Armenia to Vote on a Parliamentary Republic Amid Controversy

  • Change will boost democracy, security, president says
  • Sargsyan bidding to keep power after term ends, opponents say

Armenia holds a referendum on Sunday to become a parliamentary republic in a move initiated by President Serzh Sargsyan. Opponents say he’s paving the way to retain power as prime minister when his term ends.

Sargsyan rules the country of 3 million people under a semi-presidential system that allows him to appoint and fire the prime minister as well as control foreign and defense policy. Those powers will transfer to parliament under the proposed constitutional changes and the head of state will be a largely ceremonial figure elected indirectly instead of by popular vote.

“The problem of two mandates, the president’s and the prime minister’s” creates potential conflict under the current system and is “a threat to our national security,” Sargsyan said in a televised interview Tuesday. Armenia will foster democracy, “not a strong hand,” by adopting parliamentary rule, he said.

Armenia is the second former Soviet republic in the volatile Caucasus region to seek constitutional change after neighboring Georgia switched to a parliamentary system when President Mikheil Saakashvili left office in 2013. Sargsyan’s emphasis on stability comes amid rising tensions with Azerbaijan in the conflict over the Nagorno-Karakakh region, and neighboring Turkey’s confrontation with Russia, Armenia’s ally, after the downing of a warplane near the Syrian border.

Russian Interest

Some opponents accuse Sargsyan of seeking to prepare the ground for an unpopular comprise on Nagorno-Karabakh by concentrating authority in parliament for approving any deal. Russia, which has a key military base in Armenia, is keen to resolve the conflict to reinforce its position in the region amid international tensions over its intervention in Syria, Levon Ter-Petrosyan, Armenia’s first president from 1991 to 1998, wrote in a Nov. 26 letter published on the website.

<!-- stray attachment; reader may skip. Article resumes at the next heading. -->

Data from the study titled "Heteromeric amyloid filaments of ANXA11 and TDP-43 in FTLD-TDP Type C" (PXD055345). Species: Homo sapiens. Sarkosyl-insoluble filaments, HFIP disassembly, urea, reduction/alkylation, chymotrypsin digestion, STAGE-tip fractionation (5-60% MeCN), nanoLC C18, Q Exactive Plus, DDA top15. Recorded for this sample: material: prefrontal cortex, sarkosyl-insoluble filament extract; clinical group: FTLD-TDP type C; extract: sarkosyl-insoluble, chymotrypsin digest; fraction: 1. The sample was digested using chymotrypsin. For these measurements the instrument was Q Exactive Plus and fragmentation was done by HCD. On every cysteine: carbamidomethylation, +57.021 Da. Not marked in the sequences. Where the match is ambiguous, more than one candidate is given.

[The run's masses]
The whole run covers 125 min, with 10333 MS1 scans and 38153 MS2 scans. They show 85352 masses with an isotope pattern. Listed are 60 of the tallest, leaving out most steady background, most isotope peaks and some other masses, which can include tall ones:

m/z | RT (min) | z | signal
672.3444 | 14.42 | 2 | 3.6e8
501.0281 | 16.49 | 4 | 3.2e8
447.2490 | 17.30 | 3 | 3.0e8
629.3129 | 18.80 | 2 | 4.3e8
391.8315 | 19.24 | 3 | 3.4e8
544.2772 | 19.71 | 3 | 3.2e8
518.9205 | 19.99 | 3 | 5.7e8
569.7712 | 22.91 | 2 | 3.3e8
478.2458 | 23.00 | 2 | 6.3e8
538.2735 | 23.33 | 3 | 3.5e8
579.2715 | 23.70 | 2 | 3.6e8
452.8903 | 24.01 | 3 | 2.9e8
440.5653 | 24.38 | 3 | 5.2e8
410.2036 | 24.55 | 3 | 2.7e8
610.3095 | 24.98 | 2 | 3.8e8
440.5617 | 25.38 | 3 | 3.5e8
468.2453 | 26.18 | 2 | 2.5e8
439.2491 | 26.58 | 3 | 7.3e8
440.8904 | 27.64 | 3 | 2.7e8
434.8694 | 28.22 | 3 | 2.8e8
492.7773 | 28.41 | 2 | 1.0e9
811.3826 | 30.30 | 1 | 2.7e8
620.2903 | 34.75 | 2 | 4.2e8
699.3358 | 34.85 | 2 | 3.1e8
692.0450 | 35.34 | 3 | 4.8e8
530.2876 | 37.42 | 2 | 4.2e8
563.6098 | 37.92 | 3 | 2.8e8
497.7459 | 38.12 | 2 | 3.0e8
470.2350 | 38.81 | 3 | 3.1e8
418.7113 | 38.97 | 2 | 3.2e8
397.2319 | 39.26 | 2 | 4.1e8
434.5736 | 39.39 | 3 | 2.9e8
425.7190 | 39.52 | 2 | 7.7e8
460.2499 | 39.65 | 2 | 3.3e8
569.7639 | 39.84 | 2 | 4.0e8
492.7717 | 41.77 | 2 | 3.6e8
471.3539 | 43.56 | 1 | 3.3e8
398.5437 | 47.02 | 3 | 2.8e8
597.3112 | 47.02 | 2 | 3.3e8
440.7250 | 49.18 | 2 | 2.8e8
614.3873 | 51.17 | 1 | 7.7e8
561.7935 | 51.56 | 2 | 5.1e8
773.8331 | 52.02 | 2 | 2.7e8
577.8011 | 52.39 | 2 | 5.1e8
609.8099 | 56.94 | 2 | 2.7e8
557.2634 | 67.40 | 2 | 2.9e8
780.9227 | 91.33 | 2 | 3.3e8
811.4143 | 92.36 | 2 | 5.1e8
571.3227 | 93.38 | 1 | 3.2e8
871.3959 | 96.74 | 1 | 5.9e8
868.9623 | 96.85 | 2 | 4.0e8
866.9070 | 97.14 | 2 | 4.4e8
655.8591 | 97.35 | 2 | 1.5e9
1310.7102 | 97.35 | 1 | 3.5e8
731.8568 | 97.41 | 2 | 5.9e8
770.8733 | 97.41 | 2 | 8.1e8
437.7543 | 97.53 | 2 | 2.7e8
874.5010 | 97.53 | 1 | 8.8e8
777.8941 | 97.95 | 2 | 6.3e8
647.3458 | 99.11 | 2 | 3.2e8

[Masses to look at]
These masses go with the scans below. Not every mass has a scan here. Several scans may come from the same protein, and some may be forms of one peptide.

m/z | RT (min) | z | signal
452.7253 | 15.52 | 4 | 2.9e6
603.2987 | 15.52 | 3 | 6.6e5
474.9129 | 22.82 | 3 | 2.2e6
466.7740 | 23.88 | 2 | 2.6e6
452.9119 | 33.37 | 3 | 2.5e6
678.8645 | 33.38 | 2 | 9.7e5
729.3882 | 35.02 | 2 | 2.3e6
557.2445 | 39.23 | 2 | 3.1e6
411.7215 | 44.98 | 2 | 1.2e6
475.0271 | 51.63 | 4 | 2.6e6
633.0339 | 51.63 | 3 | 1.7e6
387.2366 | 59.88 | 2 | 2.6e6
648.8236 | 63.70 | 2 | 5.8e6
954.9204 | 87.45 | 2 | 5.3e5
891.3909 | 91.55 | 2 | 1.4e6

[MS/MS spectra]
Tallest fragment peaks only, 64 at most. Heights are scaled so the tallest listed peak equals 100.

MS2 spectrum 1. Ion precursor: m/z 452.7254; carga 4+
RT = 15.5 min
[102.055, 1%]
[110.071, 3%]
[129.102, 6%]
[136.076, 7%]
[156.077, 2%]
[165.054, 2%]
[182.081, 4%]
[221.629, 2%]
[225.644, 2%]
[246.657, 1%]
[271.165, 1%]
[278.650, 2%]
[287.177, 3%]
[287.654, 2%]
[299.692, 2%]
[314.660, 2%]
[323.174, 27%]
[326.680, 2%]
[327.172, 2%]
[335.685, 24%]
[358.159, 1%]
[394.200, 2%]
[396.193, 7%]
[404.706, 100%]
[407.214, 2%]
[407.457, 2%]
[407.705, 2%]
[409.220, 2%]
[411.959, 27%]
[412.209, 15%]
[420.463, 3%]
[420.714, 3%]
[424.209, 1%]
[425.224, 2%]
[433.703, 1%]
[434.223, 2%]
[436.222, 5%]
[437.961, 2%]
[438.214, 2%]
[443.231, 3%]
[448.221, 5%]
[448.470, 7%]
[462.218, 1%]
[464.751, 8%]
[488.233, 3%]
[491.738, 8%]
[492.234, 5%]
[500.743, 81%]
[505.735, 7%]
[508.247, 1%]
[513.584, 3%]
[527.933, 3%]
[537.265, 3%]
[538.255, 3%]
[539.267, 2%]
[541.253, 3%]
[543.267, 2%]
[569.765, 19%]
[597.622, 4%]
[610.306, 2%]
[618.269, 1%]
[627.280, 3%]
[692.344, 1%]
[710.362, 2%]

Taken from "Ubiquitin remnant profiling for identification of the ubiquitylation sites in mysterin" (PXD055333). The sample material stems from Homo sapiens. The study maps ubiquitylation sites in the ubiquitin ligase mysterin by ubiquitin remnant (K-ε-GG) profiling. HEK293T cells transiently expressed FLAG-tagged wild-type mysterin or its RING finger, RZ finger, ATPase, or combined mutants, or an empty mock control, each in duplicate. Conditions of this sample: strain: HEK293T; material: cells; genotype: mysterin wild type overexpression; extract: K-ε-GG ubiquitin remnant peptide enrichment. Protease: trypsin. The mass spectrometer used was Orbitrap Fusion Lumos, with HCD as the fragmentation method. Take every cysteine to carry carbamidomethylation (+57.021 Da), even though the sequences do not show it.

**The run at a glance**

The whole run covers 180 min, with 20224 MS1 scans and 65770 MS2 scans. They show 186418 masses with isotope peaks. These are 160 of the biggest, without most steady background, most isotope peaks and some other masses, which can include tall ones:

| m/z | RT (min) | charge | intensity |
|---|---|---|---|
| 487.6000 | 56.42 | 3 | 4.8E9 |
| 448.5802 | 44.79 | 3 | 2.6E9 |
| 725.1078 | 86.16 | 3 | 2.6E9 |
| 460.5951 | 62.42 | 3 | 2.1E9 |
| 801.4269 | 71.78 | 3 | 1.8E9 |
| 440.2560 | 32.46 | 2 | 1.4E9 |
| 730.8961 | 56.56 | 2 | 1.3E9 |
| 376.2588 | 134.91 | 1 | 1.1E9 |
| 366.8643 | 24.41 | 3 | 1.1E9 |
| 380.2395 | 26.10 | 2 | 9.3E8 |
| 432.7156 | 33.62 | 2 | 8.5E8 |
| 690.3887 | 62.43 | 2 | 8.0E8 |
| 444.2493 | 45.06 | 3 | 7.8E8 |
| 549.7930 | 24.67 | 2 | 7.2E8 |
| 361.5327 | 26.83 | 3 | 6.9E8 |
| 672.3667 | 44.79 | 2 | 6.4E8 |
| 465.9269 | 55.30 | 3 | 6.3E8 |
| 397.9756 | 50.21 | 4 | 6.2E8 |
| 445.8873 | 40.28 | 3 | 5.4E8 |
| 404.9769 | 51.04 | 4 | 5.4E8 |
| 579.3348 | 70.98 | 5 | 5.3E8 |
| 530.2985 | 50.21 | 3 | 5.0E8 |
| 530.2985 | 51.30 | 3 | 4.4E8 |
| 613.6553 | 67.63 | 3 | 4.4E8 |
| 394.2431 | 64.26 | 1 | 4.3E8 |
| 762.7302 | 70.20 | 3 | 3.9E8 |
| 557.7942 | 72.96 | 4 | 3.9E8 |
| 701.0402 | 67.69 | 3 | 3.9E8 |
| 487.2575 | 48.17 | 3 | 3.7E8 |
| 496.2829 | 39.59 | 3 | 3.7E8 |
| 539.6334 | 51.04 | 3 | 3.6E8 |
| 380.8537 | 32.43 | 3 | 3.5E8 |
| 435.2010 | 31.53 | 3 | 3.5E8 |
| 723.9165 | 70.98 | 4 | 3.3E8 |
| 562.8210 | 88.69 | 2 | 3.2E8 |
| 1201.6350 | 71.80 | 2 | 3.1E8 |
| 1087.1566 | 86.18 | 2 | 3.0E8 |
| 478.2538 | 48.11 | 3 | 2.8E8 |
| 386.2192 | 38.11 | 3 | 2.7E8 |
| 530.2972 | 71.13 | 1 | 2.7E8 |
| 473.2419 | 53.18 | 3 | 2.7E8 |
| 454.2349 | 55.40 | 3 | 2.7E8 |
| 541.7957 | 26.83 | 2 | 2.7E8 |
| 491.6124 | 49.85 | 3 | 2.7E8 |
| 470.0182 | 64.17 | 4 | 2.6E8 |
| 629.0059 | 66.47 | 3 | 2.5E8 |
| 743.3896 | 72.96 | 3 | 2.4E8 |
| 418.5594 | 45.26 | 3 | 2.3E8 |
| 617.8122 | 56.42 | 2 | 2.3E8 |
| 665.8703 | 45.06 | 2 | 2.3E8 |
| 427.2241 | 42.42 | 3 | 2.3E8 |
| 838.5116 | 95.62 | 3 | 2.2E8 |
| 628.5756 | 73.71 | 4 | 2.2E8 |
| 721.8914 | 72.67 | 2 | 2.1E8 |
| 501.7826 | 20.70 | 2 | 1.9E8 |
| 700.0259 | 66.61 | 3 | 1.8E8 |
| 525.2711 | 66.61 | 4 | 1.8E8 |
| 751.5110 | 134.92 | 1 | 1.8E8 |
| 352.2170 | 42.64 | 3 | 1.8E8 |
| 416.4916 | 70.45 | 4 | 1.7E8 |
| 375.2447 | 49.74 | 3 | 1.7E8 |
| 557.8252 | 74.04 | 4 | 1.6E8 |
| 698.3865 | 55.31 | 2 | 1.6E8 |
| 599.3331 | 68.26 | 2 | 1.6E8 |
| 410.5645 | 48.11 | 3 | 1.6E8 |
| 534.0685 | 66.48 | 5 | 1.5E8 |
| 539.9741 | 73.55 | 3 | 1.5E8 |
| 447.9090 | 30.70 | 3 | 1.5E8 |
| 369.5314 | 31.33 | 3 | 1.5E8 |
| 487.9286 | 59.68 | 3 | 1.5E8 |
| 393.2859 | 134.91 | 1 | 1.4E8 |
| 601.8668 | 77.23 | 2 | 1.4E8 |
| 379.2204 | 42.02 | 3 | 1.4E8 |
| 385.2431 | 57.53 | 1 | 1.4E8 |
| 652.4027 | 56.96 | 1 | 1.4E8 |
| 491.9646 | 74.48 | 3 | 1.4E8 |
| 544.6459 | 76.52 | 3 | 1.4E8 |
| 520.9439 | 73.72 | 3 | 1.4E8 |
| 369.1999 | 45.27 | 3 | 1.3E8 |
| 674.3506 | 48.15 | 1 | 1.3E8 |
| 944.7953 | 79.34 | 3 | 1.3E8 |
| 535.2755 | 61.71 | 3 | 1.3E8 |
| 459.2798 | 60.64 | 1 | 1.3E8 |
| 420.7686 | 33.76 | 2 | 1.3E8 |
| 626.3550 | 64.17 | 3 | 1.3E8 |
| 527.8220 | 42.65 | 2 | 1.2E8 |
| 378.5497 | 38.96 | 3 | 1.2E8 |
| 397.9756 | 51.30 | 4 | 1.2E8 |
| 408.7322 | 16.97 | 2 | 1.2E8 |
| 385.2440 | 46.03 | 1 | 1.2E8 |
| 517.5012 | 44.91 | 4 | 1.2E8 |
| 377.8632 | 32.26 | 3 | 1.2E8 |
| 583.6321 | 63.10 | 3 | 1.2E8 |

The New Armenia movement, which is holding daily protests in the capital, Yerevan, against the vote, says Sargsyan wants to prolong his grip on power after his second and final presidential term ends in early 2018. The Council of Europe’s Venice Commission, which reviewed the constitutional amendments in October, called them “a further important step forward in the transition of Armenia toward democracy.”

Sarsgyan hasn’t ruled out seeking the premiership under the revised constitution, saying he’ll discuss it only if his ruling Republican Party retains a majority in 2017 parliamentary elections. “You can seriously speak of becoming prime minister or forming a government only if you have a majority,” he said in the interview with TV channel chiefs.

‘Ruling Oligarchy’

Armenia’s state institutions are “riddled with corruption and nepotism” and the new constitution “will only entrench the ruling oligarchy and disenfranchise the electorate even further,”  Lilit Gevorgyan, senior economist at IHS Global Insight in London, said by e-mail. The changes are a “fine example of how seemingly progressive improvements can be highly damaging for the country’s political and economic development.”

New Armenia, which includes opposition parties and civic groups, is urging voters to reject the changes. Activists say they also want to turn Sunday’s vote into a referendum on Sargysan’s presidency in a country whose economy still feels the impact of last year’s currency slump triggered by the financial crisis in Russia.

‘Succession Issues’

“The people reject the constitutional changes simply because they reject Serzh Sargsyan,” Levon Zurabian, deputy chairman of the former ruling Armenian National Congress, said at an opposition rally on Thursday.

Both sides say they’re confident of victory. A Nov. 24 poll of 1,300 people across Armenia by the APR Group, a research organization, found 35.8 percent intend to vote for the changes and 31.8 percent against. The margin of error was plus or minus 2.7 percent.

Rulers “in need of a political facelift” in former Soviet republics in Central Asia, Azerbaijan and Belarus may draw inspiration from Armenia if the changes are adopted, Gevorgyan said. They want to resolve “their succession issues” and Sargysan’s “innovative approach offers a cleaner and easier transfer of power within the ruling elite or family.”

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